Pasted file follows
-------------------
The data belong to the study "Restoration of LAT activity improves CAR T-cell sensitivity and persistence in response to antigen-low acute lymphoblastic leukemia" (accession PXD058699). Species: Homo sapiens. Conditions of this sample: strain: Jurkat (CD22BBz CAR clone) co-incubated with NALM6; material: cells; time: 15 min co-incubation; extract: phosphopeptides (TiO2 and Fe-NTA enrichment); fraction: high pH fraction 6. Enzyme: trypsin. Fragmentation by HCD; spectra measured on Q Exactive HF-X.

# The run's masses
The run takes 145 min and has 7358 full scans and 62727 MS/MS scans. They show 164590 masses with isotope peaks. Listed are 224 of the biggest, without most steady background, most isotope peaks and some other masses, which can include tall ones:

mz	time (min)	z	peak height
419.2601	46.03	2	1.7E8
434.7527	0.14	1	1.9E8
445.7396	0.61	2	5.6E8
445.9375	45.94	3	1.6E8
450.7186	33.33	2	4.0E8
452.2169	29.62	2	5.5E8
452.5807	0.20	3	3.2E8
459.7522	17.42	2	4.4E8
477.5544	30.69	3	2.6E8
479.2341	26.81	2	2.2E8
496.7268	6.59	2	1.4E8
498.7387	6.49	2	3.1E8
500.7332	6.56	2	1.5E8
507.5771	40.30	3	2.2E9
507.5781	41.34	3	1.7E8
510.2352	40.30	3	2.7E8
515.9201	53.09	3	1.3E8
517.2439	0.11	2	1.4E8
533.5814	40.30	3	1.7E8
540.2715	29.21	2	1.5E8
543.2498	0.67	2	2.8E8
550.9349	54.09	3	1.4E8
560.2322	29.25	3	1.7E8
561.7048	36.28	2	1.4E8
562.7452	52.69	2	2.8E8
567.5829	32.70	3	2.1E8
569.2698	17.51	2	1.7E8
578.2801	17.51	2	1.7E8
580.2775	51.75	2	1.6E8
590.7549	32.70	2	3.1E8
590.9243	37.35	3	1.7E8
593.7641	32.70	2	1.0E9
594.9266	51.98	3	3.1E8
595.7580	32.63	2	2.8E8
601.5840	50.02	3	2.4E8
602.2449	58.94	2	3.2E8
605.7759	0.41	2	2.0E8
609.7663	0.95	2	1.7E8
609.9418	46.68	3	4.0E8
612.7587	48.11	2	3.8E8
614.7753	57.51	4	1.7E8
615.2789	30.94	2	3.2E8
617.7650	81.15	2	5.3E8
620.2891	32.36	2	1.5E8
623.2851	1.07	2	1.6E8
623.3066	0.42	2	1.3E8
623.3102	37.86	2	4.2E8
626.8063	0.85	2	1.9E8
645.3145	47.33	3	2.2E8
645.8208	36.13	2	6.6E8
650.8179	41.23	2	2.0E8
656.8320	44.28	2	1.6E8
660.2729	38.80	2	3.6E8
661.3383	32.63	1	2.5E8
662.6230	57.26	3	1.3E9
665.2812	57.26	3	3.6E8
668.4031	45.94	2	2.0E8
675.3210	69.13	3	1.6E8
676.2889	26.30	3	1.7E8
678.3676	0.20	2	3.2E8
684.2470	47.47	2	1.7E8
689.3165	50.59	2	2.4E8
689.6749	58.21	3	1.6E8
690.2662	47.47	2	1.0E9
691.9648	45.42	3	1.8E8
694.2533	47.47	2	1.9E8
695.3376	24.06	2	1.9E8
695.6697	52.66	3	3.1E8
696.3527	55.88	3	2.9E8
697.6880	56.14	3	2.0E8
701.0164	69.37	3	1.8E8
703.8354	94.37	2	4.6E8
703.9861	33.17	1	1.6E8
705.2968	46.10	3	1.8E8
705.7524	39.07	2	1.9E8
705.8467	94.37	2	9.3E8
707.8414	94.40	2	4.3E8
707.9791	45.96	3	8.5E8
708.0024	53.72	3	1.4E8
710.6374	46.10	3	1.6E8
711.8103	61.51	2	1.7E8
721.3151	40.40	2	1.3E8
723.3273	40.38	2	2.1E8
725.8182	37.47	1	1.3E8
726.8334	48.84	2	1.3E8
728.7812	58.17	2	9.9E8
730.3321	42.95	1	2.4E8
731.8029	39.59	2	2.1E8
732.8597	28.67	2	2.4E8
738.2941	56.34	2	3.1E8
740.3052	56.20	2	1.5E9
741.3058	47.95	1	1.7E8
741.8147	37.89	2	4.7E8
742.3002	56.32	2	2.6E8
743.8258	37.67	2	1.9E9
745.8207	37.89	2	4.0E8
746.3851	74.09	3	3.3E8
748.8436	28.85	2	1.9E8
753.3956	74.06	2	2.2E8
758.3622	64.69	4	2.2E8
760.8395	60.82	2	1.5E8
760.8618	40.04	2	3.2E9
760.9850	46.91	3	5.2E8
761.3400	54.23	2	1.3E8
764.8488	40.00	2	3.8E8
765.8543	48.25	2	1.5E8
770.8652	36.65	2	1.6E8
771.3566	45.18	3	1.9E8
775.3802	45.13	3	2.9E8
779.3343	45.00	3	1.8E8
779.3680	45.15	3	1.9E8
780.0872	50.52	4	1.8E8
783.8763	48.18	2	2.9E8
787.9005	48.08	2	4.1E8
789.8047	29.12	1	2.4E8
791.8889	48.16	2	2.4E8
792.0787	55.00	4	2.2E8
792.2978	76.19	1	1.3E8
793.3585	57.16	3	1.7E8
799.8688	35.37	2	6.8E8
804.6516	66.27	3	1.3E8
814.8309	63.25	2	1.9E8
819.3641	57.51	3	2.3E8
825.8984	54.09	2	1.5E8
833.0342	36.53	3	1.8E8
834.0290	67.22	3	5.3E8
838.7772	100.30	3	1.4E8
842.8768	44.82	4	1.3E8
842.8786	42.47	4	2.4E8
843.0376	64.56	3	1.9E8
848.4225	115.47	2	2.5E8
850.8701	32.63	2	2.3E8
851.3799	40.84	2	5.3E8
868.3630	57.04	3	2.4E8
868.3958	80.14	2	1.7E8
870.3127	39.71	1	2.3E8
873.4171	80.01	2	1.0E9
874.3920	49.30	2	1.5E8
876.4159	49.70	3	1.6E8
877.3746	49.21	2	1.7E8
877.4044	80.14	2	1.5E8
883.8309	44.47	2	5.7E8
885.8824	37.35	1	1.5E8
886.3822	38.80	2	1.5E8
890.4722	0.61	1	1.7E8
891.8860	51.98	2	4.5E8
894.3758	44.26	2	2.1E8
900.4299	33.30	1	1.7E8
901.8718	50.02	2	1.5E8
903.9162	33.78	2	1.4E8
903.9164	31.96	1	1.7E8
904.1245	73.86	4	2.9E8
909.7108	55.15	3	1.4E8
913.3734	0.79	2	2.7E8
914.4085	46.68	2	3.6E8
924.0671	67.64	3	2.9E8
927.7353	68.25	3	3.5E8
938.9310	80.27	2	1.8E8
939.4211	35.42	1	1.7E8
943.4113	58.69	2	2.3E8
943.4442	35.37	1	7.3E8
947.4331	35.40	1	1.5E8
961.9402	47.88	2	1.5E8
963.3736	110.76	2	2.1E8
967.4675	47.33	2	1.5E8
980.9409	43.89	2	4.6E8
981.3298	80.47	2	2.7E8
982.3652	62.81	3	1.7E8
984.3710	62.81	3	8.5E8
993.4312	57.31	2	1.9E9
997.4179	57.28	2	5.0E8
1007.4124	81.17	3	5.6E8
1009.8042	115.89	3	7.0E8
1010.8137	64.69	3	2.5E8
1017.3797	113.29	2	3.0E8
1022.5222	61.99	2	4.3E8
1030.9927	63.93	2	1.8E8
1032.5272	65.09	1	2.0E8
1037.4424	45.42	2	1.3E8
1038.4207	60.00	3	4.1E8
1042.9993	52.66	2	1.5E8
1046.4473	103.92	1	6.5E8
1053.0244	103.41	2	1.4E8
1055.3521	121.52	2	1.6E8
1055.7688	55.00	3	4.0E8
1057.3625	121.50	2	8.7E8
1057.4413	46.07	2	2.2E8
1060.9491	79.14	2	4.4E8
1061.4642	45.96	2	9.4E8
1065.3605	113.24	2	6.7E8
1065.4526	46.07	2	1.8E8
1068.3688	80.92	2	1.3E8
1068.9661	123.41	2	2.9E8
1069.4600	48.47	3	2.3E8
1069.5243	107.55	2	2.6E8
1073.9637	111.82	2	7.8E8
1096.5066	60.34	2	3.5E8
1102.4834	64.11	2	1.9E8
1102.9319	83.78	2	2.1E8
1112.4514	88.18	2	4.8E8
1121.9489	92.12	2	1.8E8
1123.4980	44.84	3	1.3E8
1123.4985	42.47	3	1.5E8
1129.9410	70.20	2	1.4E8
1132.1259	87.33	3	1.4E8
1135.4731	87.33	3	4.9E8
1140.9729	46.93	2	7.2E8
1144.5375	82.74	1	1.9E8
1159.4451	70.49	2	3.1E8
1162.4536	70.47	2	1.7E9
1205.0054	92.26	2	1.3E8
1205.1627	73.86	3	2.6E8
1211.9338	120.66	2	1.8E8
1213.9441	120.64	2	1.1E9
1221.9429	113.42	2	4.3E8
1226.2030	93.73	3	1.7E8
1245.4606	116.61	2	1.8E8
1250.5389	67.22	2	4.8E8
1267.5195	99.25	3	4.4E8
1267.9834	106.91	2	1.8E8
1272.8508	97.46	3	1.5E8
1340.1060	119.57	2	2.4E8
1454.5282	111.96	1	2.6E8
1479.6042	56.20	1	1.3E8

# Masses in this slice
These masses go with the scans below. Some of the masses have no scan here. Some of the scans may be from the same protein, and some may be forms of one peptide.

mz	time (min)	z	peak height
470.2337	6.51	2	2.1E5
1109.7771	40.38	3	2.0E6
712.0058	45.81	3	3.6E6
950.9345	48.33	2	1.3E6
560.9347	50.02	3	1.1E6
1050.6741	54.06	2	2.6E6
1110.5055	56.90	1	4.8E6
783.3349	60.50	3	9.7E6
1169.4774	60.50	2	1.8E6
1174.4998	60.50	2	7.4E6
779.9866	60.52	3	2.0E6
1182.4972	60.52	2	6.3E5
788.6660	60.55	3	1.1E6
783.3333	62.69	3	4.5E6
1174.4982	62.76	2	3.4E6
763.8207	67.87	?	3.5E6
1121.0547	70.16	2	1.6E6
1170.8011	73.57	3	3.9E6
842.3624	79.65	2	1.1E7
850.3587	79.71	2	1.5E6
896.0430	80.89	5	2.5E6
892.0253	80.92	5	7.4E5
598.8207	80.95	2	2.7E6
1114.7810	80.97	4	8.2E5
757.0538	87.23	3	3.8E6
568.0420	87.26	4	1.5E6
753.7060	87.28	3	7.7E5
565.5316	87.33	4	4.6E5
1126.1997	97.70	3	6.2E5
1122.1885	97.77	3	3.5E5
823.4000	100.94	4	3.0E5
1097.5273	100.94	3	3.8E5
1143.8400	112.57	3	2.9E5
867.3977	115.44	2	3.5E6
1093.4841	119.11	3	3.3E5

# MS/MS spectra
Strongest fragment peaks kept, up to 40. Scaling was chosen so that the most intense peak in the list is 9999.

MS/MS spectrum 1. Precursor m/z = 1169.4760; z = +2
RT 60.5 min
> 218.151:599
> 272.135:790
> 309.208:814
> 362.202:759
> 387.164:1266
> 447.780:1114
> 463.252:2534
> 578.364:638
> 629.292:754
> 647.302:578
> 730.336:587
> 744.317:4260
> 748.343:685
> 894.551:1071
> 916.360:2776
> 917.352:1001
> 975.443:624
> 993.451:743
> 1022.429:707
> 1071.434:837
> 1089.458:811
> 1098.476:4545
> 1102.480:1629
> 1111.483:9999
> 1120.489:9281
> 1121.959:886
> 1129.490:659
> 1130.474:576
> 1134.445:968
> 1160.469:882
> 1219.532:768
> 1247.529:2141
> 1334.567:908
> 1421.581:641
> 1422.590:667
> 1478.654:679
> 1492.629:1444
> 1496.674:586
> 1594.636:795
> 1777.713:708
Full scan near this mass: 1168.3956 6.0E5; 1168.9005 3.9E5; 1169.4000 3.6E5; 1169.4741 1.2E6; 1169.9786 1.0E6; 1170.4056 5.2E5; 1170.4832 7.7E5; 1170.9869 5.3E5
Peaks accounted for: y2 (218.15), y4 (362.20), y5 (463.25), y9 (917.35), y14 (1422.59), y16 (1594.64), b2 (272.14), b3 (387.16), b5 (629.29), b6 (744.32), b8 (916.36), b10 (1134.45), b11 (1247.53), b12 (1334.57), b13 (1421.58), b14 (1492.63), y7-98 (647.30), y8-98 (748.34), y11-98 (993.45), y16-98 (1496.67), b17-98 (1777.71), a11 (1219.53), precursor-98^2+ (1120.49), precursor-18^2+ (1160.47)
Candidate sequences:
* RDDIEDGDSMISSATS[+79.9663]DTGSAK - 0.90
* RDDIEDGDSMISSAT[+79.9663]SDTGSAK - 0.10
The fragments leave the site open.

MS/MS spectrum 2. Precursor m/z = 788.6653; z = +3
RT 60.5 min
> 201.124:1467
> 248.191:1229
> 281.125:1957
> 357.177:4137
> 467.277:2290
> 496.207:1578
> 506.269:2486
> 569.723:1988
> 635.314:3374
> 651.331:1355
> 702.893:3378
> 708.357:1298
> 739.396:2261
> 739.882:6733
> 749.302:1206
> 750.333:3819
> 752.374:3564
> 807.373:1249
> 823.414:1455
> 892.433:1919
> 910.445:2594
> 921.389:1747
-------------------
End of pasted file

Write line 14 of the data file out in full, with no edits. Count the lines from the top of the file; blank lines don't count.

479.2341	26.81	2	2.2E8